John Krasinski opens up about how saving a drowning girl changed his life
In a recent interview with Playboy magazine, the actor-director opened up about the incident that changed his life once and for all.
John Krasinski officially became an action hero when he played the character of a globe-trotting CIA agent in movie Jack Ryan, but the actor was actually saving lives way before he even became famous.
In a recent interview with Playboy, Krasinski talked about saving a woman's life when he found her drowning, and how the incident completely changed his life.
As a teenager, Krasinski spent his days in Costa Rica for six months after he graduated high school. He lived with a Costa Rican family who helped him with his Spanish and worked as an English teacher, “so it was anything but a cool, pura vida Costa Rica experience,” he joked.
“One of the places I went was this amazing beach called Manuel Antonio that I didn’t realize had an insane riptide,” he explained. “While I was swimming there — this is a story I’ve never told anybody — this Costa Rican girl and an American guy were swimming right next to me, and we were knee-deep. I went underwater for a second, and when I came back up he was screaming at the top of his lungs. Literally in three seconds the girl had been swept 150 yards out.”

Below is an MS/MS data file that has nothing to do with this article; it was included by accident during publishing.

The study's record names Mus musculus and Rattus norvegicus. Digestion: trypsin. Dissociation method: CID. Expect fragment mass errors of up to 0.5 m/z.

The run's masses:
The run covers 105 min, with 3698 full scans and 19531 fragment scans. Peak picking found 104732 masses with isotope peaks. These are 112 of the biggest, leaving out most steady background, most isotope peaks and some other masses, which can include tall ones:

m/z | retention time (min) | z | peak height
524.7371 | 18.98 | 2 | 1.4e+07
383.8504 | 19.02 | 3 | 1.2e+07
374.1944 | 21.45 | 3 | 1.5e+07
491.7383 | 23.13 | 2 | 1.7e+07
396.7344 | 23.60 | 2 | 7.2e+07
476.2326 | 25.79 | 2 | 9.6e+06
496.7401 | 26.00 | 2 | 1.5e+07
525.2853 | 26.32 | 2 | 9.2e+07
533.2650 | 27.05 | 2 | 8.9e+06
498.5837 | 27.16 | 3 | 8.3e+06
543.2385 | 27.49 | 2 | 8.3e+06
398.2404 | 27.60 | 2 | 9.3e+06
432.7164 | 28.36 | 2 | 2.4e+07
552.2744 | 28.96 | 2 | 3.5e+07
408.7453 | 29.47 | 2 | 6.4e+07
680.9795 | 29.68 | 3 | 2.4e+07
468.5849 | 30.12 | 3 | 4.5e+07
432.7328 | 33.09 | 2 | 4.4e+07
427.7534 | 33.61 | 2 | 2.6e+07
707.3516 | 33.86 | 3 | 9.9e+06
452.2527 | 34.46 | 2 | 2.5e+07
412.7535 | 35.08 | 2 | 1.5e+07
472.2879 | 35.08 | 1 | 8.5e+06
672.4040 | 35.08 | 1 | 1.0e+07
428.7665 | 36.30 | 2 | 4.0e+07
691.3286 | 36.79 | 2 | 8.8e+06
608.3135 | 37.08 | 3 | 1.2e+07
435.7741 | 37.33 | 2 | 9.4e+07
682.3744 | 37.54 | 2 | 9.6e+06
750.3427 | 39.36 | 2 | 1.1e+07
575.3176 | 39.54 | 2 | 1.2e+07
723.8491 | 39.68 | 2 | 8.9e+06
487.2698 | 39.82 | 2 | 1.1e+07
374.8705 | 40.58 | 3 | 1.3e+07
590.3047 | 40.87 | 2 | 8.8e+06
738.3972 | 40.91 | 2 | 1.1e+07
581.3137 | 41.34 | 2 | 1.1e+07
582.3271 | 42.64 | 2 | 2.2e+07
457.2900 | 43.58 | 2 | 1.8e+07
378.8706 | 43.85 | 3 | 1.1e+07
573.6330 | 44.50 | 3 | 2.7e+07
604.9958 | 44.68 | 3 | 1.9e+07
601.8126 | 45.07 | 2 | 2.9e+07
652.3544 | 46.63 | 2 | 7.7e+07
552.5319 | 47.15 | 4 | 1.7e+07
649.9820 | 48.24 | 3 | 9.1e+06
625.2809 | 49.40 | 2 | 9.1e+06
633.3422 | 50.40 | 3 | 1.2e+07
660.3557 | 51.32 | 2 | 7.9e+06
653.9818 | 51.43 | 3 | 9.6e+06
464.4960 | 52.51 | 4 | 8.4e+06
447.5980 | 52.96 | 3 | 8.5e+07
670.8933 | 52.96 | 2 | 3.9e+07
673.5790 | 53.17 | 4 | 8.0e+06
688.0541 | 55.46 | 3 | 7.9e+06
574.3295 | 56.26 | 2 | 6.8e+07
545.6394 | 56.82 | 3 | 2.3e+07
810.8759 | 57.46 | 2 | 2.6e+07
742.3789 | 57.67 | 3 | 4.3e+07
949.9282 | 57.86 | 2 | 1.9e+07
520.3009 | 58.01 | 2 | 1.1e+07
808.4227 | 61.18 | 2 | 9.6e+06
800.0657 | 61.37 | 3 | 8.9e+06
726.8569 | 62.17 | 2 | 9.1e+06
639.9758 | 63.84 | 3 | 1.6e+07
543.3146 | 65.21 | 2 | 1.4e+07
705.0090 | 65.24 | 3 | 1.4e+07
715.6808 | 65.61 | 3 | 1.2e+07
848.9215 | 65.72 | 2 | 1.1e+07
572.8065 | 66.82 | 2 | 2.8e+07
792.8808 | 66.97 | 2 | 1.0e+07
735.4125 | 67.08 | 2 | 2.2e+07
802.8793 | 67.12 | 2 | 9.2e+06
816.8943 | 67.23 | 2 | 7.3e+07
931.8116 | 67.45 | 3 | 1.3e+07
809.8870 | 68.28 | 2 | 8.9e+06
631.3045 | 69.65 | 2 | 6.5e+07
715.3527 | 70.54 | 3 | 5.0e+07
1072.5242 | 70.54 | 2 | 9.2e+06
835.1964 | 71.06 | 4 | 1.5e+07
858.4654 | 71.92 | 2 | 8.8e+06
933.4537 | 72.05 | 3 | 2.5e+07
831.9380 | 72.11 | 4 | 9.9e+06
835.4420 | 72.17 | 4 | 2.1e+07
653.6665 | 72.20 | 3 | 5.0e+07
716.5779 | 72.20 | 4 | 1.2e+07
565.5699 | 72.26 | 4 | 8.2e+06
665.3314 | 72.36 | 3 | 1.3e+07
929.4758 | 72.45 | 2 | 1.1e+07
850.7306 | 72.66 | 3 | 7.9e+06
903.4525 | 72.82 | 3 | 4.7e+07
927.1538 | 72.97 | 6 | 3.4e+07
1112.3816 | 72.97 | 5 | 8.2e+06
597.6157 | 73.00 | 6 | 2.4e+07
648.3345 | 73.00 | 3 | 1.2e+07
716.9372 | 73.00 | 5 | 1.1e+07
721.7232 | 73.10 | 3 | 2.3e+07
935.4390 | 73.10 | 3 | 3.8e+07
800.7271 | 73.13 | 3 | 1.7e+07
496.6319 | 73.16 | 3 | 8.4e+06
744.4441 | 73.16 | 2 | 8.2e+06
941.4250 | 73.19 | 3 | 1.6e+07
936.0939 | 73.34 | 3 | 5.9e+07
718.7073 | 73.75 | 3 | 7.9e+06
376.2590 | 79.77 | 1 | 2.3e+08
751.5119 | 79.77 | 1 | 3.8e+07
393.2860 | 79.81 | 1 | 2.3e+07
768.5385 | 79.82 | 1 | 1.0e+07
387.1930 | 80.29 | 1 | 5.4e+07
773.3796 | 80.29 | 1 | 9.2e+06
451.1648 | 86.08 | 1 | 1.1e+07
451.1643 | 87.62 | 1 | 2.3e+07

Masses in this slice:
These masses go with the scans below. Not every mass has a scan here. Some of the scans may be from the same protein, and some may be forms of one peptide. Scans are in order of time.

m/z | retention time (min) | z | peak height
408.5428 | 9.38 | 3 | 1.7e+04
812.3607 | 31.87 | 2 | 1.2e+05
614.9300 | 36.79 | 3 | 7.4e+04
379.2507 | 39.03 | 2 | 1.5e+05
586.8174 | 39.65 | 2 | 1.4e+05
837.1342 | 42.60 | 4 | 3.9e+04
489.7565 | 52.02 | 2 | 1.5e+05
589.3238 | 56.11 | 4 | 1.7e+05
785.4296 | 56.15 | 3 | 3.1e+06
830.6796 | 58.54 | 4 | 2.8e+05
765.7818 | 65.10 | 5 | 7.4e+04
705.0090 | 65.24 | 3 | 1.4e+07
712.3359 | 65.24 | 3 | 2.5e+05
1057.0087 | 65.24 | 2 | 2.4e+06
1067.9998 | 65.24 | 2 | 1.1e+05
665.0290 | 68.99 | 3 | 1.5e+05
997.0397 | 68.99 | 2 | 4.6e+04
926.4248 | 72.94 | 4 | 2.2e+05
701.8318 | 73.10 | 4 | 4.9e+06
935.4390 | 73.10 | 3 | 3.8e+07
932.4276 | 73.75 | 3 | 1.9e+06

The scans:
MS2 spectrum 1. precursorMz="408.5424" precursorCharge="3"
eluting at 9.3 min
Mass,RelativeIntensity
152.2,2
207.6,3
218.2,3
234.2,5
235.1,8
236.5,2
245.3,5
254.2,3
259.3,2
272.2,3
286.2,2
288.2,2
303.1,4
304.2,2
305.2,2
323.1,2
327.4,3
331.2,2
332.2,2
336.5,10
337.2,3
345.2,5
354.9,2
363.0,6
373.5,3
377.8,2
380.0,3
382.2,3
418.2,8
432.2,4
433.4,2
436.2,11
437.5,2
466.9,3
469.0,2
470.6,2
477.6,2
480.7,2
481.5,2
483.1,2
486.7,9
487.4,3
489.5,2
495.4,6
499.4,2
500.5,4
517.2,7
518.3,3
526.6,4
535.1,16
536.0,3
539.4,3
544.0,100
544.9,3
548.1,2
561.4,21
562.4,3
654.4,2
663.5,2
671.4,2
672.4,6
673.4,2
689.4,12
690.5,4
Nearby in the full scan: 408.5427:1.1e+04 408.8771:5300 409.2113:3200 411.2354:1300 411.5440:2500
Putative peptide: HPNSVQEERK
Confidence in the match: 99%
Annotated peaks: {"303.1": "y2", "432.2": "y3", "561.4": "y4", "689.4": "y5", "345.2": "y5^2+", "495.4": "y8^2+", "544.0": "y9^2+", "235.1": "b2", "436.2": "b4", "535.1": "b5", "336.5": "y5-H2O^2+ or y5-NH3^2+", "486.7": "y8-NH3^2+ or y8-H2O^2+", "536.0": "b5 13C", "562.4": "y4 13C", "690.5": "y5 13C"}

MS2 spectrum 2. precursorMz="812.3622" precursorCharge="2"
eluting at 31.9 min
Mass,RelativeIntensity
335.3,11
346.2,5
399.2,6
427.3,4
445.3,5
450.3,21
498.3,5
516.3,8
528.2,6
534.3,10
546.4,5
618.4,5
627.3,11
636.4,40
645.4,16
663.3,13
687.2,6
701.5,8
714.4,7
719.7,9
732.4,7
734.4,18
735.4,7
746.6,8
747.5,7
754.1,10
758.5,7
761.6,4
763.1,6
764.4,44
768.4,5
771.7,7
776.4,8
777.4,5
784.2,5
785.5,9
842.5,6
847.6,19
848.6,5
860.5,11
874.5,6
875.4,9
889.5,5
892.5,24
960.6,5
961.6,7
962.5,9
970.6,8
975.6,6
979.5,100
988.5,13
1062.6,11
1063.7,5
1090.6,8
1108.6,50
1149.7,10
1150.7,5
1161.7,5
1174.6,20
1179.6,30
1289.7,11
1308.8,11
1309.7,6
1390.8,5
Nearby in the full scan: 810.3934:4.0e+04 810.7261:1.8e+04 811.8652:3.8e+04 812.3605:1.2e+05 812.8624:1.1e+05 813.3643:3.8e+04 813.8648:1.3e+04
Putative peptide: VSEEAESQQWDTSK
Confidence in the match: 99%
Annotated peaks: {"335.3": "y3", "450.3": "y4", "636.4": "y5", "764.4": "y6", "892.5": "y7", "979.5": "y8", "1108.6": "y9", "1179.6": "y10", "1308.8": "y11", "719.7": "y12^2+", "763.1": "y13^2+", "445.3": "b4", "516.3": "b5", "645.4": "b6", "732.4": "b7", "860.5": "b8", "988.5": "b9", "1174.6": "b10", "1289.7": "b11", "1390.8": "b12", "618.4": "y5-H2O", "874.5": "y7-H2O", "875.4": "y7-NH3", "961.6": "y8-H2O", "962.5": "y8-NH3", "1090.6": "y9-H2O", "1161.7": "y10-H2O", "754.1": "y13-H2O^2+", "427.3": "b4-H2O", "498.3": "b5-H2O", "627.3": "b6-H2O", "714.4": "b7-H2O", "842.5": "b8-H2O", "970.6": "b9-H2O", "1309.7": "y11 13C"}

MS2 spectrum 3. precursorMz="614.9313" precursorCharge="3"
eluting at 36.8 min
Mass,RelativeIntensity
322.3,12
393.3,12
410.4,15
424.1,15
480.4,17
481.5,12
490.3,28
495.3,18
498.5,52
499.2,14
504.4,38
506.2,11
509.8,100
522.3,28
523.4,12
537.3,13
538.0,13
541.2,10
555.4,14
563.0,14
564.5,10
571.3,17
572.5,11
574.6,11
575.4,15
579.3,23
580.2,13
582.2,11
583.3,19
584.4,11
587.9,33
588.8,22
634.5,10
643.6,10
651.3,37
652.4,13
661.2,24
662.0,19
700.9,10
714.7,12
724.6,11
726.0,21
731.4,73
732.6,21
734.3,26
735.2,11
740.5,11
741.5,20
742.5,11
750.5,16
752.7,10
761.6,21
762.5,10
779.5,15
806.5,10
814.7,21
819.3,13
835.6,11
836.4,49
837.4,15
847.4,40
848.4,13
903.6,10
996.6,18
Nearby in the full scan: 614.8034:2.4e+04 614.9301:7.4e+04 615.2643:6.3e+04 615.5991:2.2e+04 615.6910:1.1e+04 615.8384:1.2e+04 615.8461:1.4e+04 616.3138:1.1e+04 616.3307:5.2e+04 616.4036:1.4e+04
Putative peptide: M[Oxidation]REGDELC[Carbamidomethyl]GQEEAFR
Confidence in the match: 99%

Fortunately for him, his mother, who was a lifeguard by profession, had taught him to swim at a very early age. “In that moment, I didn’t ask anyone. There was no one to help me. I just went out and tried to save her,” he said.
“And then of course when I got out there, I was in a crosscurrent with her. It was one of those moments of ‘Oh my God, you just made a poor choice and it might cost you your life.’ ” But not for Krasinski. “It was just this survival instinct. It was really weird — like the girl was asking me to let her die. But I got her back.”
The actor, who had never shared this story before, went on to open up about how the incident changed his life completely. “Granted, not everybody needs to have life-or-death experiences, but that changed my entire life. All of a sudden I grew up,” he said.
Living abroad also helped with his adjustment to college life. “When I got to Brown, I remember kids calling their parents and saying, ‘I miss home’ and ‘I’m lonely,’ which I totally get, but I was so far beyond that,” he said. His time in Costa Rica “just ripped all the protective layers apart and allowed me to get hurt.”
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